A short article on the wages system and the life of factory workers in 1965 by Tom Brown of the Syndicalist Workers Federation.
"You were saying, sir", returned the Secretary, "that you considered the time had come for fixing my salary."
"Don't be above calling it wages, man", said Mr. Boffin testily, "What the deuce! I never talked of my salary when I was in service".
"My wages", said the Secretary.
- Our Mutual Friend, Dickens.
What, more than all else, distinguishes capitalism from previous social systems? Not just exploitation of labour or class society; feudalism and slave society had such characteristics. Production for sale, instead of production for use, as the primary intent applied to all goods and ser-vices, is the special trait of capitalism. Primitive society was entirely for direct use; in slave and feudal society most goods were produced for use, only the surplus being exchanged. In capitalist society all goods (with the exception of a few vegetables grown in back gardens, or model ships in bottles made in back kitchens) are made to sell.
I recall a boyhood experience. I was sitting in a work-men's cafe, when a man near me ordered a pot of tea and a meat pie. He accepted the tea, but looked doubtfully at the pie. "Do you make these pies to eat?" he asked the man behind the bar. "No", came the prompt reply. "We make them to sell. We don't care what you do with. it. You've paid".
This incident first set me thinking about the nature of the market society. Everyone is trying to sell something, selling to live. But while some have land, oil, shares or machines to sell in shopping streets or stock markets, millions, the great majority, are launched into life without patrimony. Without gold or land, what do they sell? They can sell only their power to labour, they can but look for a buyer of labour power and to him offer their commodity for sale at so much a piece or, more often, by the hour, day or week.
That time which they have sold belongs to another, part of their life has been exchanged for the means to live. The day's work done, life begins again. At the dinner table, in the pub, before the telly, in bed, the wage worker lives for a while his own life.
Of course, having sold his time along with his labour power, the worker will try by craftiness to pinch back a little of what he was forced to sell. So, any factory or office may shelter secret eaters, underground gamblers and disguised readers. What appears to be a hive of industry may be in a condition of being gnawed from within, as a log cabin is gnawed by termites. All sorts of pleasures, from crosswords to making love, are attempted.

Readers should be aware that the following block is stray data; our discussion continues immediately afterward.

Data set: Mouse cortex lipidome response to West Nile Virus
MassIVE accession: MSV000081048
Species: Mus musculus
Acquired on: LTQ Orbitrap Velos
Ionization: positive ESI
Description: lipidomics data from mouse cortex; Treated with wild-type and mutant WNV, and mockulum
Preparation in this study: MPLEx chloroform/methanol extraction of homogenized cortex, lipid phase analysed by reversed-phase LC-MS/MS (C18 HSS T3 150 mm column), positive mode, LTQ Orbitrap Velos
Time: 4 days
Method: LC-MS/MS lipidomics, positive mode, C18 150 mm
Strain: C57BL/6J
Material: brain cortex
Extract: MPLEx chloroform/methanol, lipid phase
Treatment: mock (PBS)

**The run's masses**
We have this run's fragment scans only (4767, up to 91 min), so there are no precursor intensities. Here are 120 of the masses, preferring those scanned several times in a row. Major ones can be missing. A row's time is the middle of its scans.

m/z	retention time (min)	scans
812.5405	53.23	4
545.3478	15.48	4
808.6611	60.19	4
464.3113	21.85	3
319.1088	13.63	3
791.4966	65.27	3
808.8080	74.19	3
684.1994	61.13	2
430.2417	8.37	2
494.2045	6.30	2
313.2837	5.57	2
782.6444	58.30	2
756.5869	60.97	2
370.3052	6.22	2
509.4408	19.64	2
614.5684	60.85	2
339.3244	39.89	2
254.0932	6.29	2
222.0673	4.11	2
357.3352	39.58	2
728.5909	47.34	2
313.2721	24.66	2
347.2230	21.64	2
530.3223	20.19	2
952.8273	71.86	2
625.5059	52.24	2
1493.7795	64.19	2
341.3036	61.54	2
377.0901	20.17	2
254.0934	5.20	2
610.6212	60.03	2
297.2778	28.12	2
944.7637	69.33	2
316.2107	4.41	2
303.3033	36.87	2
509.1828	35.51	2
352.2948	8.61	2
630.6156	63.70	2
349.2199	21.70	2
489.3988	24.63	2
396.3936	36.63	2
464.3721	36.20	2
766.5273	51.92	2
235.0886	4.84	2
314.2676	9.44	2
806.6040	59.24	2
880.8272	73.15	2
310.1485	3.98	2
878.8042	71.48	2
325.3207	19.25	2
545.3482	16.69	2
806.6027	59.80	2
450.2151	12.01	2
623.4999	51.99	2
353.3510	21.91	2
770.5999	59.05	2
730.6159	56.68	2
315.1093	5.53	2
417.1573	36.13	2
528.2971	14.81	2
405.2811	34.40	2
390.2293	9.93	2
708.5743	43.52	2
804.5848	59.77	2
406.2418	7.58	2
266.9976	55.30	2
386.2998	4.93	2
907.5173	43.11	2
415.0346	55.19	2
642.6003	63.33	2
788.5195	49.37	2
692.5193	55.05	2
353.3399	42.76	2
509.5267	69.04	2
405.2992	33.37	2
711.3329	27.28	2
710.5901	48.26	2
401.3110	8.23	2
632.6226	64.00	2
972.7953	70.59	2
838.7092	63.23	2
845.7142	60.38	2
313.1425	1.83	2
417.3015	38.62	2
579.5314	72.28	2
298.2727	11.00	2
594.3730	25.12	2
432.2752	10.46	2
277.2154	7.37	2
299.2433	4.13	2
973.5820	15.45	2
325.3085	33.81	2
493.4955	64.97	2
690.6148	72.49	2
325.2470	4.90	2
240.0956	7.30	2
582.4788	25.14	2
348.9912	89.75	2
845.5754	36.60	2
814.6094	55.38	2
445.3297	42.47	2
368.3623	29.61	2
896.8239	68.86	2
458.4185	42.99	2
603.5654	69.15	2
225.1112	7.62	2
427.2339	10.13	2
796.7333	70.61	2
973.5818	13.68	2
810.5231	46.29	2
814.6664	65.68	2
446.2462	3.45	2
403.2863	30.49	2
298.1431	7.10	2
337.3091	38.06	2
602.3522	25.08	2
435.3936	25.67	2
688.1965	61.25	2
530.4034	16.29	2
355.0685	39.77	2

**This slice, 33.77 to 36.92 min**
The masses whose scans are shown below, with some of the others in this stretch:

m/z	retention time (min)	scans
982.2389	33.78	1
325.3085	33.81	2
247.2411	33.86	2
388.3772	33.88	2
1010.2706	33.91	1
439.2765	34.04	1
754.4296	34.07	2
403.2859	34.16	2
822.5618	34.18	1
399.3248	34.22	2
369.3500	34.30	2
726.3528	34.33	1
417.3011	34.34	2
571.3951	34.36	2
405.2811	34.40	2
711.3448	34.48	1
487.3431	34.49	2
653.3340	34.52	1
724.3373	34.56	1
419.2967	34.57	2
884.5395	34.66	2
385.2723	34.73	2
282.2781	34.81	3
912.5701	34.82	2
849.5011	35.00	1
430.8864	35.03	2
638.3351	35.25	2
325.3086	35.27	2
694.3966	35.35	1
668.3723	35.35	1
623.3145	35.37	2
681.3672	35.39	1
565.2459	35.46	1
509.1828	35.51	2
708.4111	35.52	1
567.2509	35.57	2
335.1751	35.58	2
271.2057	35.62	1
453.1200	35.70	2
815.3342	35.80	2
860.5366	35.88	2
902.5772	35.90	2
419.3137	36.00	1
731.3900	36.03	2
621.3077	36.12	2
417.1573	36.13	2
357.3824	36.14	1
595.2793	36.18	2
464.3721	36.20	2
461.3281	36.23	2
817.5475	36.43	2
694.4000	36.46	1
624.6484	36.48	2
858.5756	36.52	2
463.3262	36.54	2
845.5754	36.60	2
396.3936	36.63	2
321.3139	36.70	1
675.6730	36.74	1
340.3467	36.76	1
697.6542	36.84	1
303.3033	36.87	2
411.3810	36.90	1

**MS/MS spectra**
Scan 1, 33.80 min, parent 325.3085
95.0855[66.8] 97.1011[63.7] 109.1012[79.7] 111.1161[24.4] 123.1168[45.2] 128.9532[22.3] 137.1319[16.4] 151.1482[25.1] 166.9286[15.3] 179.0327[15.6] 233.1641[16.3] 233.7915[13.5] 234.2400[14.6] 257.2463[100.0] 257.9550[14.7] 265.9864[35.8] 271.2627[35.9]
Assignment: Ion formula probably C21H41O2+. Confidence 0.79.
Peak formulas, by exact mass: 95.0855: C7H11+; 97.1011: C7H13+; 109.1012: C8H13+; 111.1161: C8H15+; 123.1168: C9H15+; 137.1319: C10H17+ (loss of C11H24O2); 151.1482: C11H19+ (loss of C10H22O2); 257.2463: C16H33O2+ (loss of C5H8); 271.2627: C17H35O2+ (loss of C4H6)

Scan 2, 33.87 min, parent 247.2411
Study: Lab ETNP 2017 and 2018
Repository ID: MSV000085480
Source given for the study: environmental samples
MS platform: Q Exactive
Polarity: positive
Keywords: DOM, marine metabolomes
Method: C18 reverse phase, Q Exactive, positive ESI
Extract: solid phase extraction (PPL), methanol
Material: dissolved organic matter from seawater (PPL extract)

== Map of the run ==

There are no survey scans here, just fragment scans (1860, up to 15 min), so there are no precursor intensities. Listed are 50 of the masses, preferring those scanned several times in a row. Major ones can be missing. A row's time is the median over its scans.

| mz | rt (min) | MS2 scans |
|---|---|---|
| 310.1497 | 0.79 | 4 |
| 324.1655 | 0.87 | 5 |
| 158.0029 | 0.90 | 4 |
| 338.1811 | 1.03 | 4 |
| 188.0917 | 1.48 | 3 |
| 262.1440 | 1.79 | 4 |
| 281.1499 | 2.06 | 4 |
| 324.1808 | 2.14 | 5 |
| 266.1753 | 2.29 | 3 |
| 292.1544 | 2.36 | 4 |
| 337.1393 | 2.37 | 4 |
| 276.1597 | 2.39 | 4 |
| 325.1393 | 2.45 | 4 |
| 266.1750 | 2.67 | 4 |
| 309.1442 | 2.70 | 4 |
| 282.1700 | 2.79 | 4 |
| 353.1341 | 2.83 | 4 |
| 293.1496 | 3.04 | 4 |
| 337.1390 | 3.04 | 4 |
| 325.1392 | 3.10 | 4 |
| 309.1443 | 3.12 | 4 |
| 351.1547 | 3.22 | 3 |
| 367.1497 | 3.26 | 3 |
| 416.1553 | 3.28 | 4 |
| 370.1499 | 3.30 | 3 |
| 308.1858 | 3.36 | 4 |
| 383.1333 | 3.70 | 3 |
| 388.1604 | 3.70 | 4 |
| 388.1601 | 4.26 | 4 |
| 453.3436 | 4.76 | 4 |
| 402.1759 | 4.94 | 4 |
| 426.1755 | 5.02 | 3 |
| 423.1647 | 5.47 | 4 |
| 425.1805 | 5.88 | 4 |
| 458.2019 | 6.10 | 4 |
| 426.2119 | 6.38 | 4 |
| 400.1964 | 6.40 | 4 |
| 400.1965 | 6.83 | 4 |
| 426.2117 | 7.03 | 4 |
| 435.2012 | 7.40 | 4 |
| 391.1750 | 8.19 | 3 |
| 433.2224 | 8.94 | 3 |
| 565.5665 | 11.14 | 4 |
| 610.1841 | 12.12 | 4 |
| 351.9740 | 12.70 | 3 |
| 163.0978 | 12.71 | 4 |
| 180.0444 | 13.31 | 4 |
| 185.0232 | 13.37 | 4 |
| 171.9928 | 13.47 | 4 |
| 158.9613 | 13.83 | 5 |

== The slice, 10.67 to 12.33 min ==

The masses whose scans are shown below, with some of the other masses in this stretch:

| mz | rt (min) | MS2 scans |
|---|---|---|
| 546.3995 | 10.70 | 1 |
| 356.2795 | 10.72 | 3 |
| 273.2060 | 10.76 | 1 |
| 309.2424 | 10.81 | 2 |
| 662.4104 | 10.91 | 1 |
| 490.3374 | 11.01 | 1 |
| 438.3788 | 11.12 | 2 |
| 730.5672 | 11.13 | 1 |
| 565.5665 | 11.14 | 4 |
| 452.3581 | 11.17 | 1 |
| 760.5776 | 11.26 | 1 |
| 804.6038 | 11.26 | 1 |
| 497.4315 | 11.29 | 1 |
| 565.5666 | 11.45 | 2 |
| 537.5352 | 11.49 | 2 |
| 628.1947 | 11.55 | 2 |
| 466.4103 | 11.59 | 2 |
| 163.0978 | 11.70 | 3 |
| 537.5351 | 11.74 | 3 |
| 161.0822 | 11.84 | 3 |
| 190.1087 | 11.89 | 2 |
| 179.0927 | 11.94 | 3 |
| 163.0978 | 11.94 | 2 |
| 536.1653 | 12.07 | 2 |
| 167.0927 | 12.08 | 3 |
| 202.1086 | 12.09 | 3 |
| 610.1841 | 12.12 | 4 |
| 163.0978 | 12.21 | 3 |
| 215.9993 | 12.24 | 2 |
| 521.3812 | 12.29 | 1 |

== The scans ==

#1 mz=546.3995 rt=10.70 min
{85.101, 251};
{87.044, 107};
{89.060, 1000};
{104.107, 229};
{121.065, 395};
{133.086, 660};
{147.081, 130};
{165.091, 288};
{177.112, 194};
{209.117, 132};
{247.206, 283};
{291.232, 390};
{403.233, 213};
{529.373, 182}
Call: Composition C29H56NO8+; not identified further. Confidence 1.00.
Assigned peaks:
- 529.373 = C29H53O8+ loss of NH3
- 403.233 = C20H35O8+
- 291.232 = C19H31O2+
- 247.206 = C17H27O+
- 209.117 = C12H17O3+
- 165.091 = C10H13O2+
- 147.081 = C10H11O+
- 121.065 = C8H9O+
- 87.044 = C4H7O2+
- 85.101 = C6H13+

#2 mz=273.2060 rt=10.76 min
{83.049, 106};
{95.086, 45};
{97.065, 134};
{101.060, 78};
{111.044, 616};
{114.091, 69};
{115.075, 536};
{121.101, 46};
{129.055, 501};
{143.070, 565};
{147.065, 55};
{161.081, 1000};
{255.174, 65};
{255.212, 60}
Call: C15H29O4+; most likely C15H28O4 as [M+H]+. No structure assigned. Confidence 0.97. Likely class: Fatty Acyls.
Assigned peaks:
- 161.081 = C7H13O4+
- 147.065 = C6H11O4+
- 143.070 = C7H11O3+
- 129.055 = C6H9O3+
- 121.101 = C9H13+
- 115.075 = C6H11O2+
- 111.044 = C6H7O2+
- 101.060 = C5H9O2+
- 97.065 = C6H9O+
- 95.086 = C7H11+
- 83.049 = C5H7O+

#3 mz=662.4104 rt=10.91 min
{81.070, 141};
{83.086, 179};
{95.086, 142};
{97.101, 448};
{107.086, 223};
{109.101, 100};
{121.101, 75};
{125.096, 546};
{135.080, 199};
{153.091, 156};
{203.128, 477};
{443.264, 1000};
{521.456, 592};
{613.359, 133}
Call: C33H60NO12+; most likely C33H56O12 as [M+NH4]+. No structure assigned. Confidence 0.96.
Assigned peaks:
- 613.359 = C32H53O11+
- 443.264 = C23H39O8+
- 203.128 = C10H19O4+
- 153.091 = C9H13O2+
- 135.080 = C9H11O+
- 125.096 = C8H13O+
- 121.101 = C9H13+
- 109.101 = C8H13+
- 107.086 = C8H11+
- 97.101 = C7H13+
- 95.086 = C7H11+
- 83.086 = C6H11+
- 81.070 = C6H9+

In case anyone may think this sounds like the exploitation of capital by labour, I most quickly add that the underground have a very limited success, in some cases none at all. But when all else fails, men's thoughts tend to wander from their tasks to more personal interests. Some will think of holidays, some, like the exile, forever think of home, but one cannot tell what thoughts, sacred or profane, are passing behind the mask. I asked a Communist docker I worked beside what he thought of. “Leninism", he answered. That was all. A machinist said, "Women". "You always say that", remarked his mate, "Don't you think of anything else?" "Is there something else to think about?" replied the first man, relapsing into thought.
The social situation in which the worker sells his labour power has been named the Labour Market, I can recall even when the cobbled yards at shipyard and dock were called "The Market". In a market, what is the final deciding factor in determining the price of a commodity? Supply and de-mand, of course. Few goods, many buyers, up go prices. This social arrangement makes man kin, not to the angels, but to beer and books, caps and carrots, pots and pullovers.
Often sections of workers try to restrict new entries to their work, so that wages may be kept up. Artisans limit apprentices, dockers and market porters control new entries, journalists, doctors and lawyers do the same. Manufacturers practise "price maintenance". Whoever seeks to abolish "restrictive practices" under capitalism is going to be very busy.
From all this it follows that any social system which is not capitalist cannot have production for sale and a wages sys-tern as its major principles. What of Communism, what of Socialism? It is true that Russian economy is based on these same principles. Because of this and other capitalist attributes, we speak of the Bolshevik economy as being neither Communism nor Socialism. but State Capitalism. - As to the Labour Party and the varieties of Socialists and Communists who support it, far from abolishing capitalism and the wages system, they are pledged to support them, doing so with vague election promises of higher wages. Yet once what was called the "Movement", Socialist to Syndicalist, was against these things. Marx in his pamphlet Value, Price and Profit, said:
"Instead of the Conservative motto 'A fair day's pay for a fair day's work', the unions ought to inscribe upon their banners the revolutionary watch-word, 'Abolition of the Wages System'”
Now it seems the Syndicalists are alone and what the Marxists want is Marxism without Karl.